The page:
NOPE.  Took 2 months and we 100% got out of that loan and converted to a bank loan at 6.5% interest.    So worth it.  Never loan to family.  (ok, except for funerals and medical and maybe bail)

bigalsmith101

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Re: My narrow escape: I nearly ended up on this forum
« Reply #14 on: August 16, 2016, 07:05:47 PM »
10 years ago, at age 19, like a true dumbass, I loaned my friend $4k to buy a motorcycle. I should say, I paid $4k for his motorcycle on MY credit card, and he took ownership of the motorcycle.

Fast forward. He paid me $100/mo, for 40 months. Oh yea, he paid me $4k, and screwed me out of $2400 in interest. I graduated college at about that time, was already employed, and paid off that b.s. dead beat account the first month in.

Now, he's married, his wife took a liking to being a stay at home mom, they have two kids, are up to their eyeballs in debt, and can't afford the lifestyle he thinks he deserves. We're not really friends anymore. He's too much of a dumbass to make sense of.

pa27pilot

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Re: My narrow escape: I nearly ended up on this forum
« Reply #15 on: August 16, 2016, 08:38:51 PM »

The reason why I'm so glad I didn't lend it, even if I can afford to lend 6k or even 10k, is because she's not as frugal as I am. For the past few months I've watched her spend literally thousands on things she definitely didn't need. No, I am not kidding. Purebred puppy, getting nails done, drinks and restaurants, clothes, fun days out.
I like the way Markus Lemonis structures the deal when he loans money.
"Now if I give you this money I'm 100% in charge"
So, no, Purebred puppy, getting nails done, drinks and restaurants, clothes, fun days out.

Which is a fine way to run a business transaction, but an awful way to keep friends. Which is why it is never a good idea. And yes, I have done it before with no bad luck to speak of, but there's just too much at risk.

Metric Mouse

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Re: My narrow escape: I nearly ended up on this forum
« Reply #16 on: August 21, 2016, 10:02:15 AM »
I never lend to anyone. If someone is in need and I can afford it, I give them the money. And tell them to pay it forward.

This. And I'm blessed to be able to afford it, and would never hold a true friend's spending habits as a reason to not help them when in need.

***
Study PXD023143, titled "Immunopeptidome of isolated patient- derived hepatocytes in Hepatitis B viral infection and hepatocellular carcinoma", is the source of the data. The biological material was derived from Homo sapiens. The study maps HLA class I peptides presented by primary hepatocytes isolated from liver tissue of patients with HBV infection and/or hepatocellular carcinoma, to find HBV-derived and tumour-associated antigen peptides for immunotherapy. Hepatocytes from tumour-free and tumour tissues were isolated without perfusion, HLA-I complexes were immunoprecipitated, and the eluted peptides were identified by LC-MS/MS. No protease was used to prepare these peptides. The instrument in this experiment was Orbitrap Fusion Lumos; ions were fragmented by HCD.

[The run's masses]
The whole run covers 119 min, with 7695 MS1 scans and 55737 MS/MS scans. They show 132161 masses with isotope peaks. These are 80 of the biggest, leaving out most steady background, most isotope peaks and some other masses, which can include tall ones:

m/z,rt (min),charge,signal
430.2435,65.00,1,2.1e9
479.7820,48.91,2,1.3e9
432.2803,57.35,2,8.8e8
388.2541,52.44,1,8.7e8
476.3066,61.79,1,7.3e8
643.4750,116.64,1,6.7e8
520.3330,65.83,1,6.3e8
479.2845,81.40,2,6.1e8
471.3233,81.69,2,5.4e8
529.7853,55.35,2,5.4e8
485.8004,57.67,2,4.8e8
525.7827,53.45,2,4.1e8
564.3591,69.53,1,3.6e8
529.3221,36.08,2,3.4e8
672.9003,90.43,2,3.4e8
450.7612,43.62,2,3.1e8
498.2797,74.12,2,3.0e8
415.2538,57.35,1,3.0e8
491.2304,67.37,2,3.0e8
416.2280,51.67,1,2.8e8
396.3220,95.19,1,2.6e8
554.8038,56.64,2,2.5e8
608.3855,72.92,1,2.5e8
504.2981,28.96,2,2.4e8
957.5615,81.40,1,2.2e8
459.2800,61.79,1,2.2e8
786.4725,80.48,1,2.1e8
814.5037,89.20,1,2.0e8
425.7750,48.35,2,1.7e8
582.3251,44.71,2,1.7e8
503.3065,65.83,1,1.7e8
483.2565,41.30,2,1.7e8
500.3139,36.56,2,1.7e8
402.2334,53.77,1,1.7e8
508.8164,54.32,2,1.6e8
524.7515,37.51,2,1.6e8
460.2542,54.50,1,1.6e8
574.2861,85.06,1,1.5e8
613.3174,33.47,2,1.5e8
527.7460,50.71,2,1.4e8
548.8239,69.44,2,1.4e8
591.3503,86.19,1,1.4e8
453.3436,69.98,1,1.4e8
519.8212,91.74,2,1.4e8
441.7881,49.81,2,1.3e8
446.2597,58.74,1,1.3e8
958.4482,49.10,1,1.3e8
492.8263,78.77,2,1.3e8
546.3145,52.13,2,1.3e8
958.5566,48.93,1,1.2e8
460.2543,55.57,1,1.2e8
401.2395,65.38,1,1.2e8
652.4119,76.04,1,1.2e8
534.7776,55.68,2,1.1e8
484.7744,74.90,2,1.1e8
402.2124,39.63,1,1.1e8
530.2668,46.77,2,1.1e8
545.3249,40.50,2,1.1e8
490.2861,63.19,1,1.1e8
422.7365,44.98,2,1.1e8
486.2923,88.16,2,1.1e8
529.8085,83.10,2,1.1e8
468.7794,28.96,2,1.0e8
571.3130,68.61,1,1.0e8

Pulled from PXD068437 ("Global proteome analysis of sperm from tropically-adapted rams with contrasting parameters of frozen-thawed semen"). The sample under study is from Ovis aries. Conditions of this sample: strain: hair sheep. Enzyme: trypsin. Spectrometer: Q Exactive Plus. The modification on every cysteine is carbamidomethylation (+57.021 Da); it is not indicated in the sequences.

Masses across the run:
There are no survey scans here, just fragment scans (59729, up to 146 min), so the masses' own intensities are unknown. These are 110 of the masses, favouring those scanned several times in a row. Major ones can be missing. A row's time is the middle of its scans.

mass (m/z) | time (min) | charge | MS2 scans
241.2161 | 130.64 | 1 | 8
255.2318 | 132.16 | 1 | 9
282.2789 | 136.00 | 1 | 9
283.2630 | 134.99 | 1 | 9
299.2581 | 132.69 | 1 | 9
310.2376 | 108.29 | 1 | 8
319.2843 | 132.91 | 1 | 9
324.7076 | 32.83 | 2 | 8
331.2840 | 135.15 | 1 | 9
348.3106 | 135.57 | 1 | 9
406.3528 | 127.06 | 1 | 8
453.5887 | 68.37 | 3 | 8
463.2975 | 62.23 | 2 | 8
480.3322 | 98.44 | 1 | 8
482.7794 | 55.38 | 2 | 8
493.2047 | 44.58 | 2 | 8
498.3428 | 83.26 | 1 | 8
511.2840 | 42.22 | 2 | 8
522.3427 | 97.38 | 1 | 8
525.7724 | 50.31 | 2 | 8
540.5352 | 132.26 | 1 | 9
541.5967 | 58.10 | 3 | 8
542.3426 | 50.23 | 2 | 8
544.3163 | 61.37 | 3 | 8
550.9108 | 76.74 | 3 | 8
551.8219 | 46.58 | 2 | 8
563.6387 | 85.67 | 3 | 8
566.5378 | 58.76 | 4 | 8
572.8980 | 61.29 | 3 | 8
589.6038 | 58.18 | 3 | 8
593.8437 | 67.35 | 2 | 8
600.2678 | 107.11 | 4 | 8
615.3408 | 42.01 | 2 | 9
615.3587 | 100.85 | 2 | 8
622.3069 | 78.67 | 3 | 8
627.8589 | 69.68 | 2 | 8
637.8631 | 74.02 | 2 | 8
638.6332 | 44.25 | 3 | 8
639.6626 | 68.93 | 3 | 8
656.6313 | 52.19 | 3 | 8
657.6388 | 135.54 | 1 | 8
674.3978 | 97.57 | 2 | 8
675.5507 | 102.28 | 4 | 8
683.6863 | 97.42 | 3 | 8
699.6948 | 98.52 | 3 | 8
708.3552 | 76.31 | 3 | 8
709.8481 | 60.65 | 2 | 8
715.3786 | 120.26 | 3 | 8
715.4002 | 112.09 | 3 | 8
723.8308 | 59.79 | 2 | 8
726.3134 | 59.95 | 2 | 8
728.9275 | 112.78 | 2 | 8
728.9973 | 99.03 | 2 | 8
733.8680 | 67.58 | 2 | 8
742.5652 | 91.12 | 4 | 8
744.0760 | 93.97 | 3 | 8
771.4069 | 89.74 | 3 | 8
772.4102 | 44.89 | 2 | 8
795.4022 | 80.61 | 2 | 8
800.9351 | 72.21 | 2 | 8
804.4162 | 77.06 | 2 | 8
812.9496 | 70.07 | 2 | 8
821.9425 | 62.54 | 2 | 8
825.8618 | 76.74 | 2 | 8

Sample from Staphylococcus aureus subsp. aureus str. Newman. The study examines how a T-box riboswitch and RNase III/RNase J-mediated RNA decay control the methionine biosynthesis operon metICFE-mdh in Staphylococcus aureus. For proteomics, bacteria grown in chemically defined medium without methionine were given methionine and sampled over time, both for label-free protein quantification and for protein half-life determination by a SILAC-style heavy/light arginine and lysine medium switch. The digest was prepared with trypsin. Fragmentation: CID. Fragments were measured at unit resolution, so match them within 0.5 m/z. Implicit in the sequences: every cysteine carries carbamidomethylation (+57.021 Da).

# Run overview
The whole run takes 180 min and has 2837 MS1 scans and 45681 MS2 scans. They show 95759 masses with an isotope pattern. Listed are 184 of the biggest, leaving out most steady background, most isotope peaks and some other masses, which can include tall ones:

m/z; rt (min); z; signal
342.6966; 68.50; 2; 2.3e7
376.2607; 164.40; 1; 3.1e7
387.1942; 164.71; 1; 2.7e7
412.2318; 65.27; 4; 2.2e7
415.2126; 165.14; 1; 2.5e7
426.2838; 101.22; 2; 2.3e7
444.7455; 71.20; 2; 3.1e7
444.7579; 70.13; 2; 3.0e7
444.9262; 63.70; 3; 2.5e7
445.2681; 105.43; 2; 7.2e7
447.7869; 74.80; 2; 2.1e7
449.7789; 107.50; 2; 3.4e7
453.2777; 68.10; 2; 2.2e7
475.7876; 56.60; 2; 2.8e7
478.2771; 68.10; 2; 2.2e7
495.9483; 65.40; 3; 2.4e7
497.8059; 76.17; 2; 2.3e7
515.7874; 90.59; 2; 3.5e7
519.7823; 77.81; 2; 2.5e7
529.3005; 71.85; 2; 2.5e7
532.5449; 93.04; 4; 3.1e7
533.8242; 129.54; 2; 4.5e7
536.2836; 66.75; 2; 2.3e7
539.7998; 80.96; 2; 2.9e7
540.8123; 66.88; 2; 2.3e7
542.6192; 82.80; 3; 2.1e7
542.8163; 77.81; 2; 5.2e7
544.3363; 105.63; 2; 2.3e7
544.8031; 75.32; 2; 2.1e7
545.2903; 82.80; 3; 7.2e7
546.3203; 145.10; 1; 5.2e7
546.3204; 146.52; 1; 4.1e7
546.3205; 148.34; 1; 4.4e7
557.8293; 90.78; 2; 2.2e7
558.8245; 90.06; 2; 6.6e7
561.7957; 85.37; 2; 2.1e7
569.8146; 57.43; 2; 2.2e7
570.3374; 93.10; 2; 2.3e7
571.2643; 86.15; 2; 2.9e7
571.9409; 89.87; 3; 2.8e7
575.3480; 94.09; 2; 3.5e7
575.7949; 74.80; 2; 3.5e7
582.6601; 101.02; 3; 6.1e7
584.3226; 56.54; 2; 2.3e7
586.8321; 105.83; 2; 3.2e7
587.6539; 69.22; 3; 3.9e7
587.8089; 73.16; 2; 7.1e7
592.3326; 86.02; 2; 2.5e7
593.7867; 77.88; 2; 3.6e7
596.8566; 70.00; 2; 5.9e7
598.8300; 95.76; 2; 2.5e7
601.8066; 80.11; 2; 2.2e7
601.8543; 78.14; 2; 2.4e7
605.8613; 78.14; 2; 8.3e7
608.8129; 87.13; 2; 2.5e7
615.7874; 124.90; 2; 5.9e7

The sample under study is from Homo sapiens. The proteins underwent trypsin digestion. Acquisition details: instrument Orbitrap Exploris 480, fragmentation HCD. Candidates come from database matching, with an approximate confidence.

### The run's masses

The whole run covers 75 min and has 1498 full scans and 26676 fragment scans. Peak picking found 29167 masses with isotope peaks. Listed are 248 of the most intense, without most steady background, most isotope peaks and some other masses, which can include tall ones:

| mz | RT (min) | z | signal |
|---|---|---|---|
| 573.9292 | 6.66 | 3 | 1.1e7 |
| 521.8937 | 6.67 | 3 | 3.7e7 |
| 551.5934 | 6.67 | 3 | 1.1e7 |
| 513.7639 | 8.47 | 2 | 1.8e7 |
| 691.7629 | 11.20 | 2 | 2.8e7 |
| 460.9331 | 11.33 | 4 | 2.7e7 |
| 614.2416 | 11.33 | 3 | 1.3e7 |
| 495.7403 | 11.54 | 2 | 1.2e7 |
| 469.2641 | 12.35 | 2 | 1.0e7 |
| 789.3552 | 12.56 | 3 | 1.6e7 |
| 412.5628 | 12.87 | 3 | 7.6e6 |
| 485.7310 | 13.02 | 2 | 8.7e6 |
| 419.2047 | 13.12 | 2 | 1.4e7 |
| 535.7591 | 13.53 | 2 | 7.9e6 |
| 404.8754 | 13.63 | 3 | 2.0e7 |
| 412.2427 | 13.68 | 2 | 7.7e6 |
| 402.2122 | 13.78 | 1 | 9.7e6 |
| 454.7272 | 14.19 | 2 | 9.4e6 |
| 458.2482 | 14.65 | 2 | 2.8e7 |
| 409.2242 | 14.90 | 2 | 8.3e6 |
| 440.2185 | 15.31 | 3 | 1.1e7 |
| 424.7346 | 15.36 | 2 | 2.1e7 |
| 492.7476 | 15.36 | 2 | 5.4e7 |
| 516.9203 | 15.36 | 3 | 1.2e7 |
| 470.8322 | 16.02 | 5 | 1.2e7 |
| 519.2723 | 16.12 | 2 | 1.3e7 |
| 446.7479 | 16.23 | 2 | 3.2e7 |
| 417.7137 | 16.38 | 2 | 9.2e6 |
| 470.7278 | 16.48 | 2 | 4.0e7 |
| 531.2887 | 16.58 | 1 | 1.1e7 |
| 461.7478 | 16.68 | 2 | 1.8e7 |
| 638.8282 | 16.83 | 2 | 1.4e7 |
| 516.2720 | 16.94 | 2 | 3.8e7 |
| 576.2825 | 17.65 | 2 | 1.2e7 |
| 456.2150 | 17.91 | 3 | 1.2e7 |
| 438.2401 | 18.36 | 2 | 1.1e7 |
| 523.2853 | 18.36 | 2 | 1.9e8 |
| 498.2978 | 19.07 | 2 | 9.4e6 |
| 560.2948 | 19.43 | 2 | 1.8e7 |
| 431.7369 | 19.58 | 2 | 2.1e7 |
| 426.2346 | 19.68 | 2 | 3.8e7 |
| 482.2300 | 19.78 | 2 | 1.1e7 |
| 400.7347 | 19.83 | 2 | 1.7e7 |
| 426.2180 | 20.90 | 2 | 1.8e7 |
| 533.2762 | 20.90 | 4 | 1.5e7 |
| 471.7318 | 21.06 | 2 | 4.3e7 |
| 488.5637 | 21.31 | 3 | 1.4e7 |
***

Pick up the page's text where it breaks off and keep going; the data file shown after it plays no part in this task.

meghan88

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Re: My narrow escape: I nearly ended up on this forum
« Reply #17 on: August 23, 2016, 04:52:54 PM »
I loaned $20,000 to my bro-in-law about 10 years ago, to help him right a self-inflicted wrong on the business front.  He promised to me that without a doubt I'd be paid back within a year.  Took just over two years but I did get the money back, during which time I did my usual parsimonious living thing and they drove cars, ate out and took fancy trips. 

As a side note, that's how they've always lived and had things changed, my sister, who is very dear to me, would've known that something was up.  She's survived a ton of shit, including cancer four times over despite a fanatical dedication to healthy living.

Luckily, everyone in my family is now doing OK.  I don't foresee having to do that ever again.

RosieTR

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Re: My narrow escape: I nearly ended up on this forum
« Reply #18 on: August 23, 2016, 05:58:37 PM »
I once lent my brother $3 for a pack of cigarettes. I told him that if he didn't pay me back then I would never lend him money again. Best $3 I ever spent, because he's never paid me and I have a ready answer if he ever asks!

meghan88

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Re: My narrow escape: I nearly ended up on this forum
« Reply #19 on: August 23, 2016, 06:33:11 PM »
I once lent my brother $3 for a pack of cigarettes. I told him that if he didn't pay me back then I would never lend him money again. Best $3 I ever spent, because he's never paid me and I have a ready answer if he ever asks!

A most excellent observation.

Lindy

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Re: My narrow escape: I nearly ended up on this forum
« Reply #20 on: August 23, 2016, 09:26:29 PM »
I once lent my brother $3 for a pack of cigarettes. I told him that if he didn't pay me back then I would never lend him money again. Best $3 I ever spent, because he's never paid me and I have a ready answer if he ever asks!

Now that's thinking ahead!

LPeters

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Re: My narrow escape: I nearly ended up on this forum
« Reply #21 on: August 24, 2016, 12:31:50 AM »
Mmmhmmm. My favorite quote: '20 Dollars' from A Bronx Tale

https://youtu.be/78-4RobJQ0Y

Villanelle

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Re: My narrow escape: I nearly ended up on this forum
« Reply #22 on: August 24, 2016, 01:59:17 AM »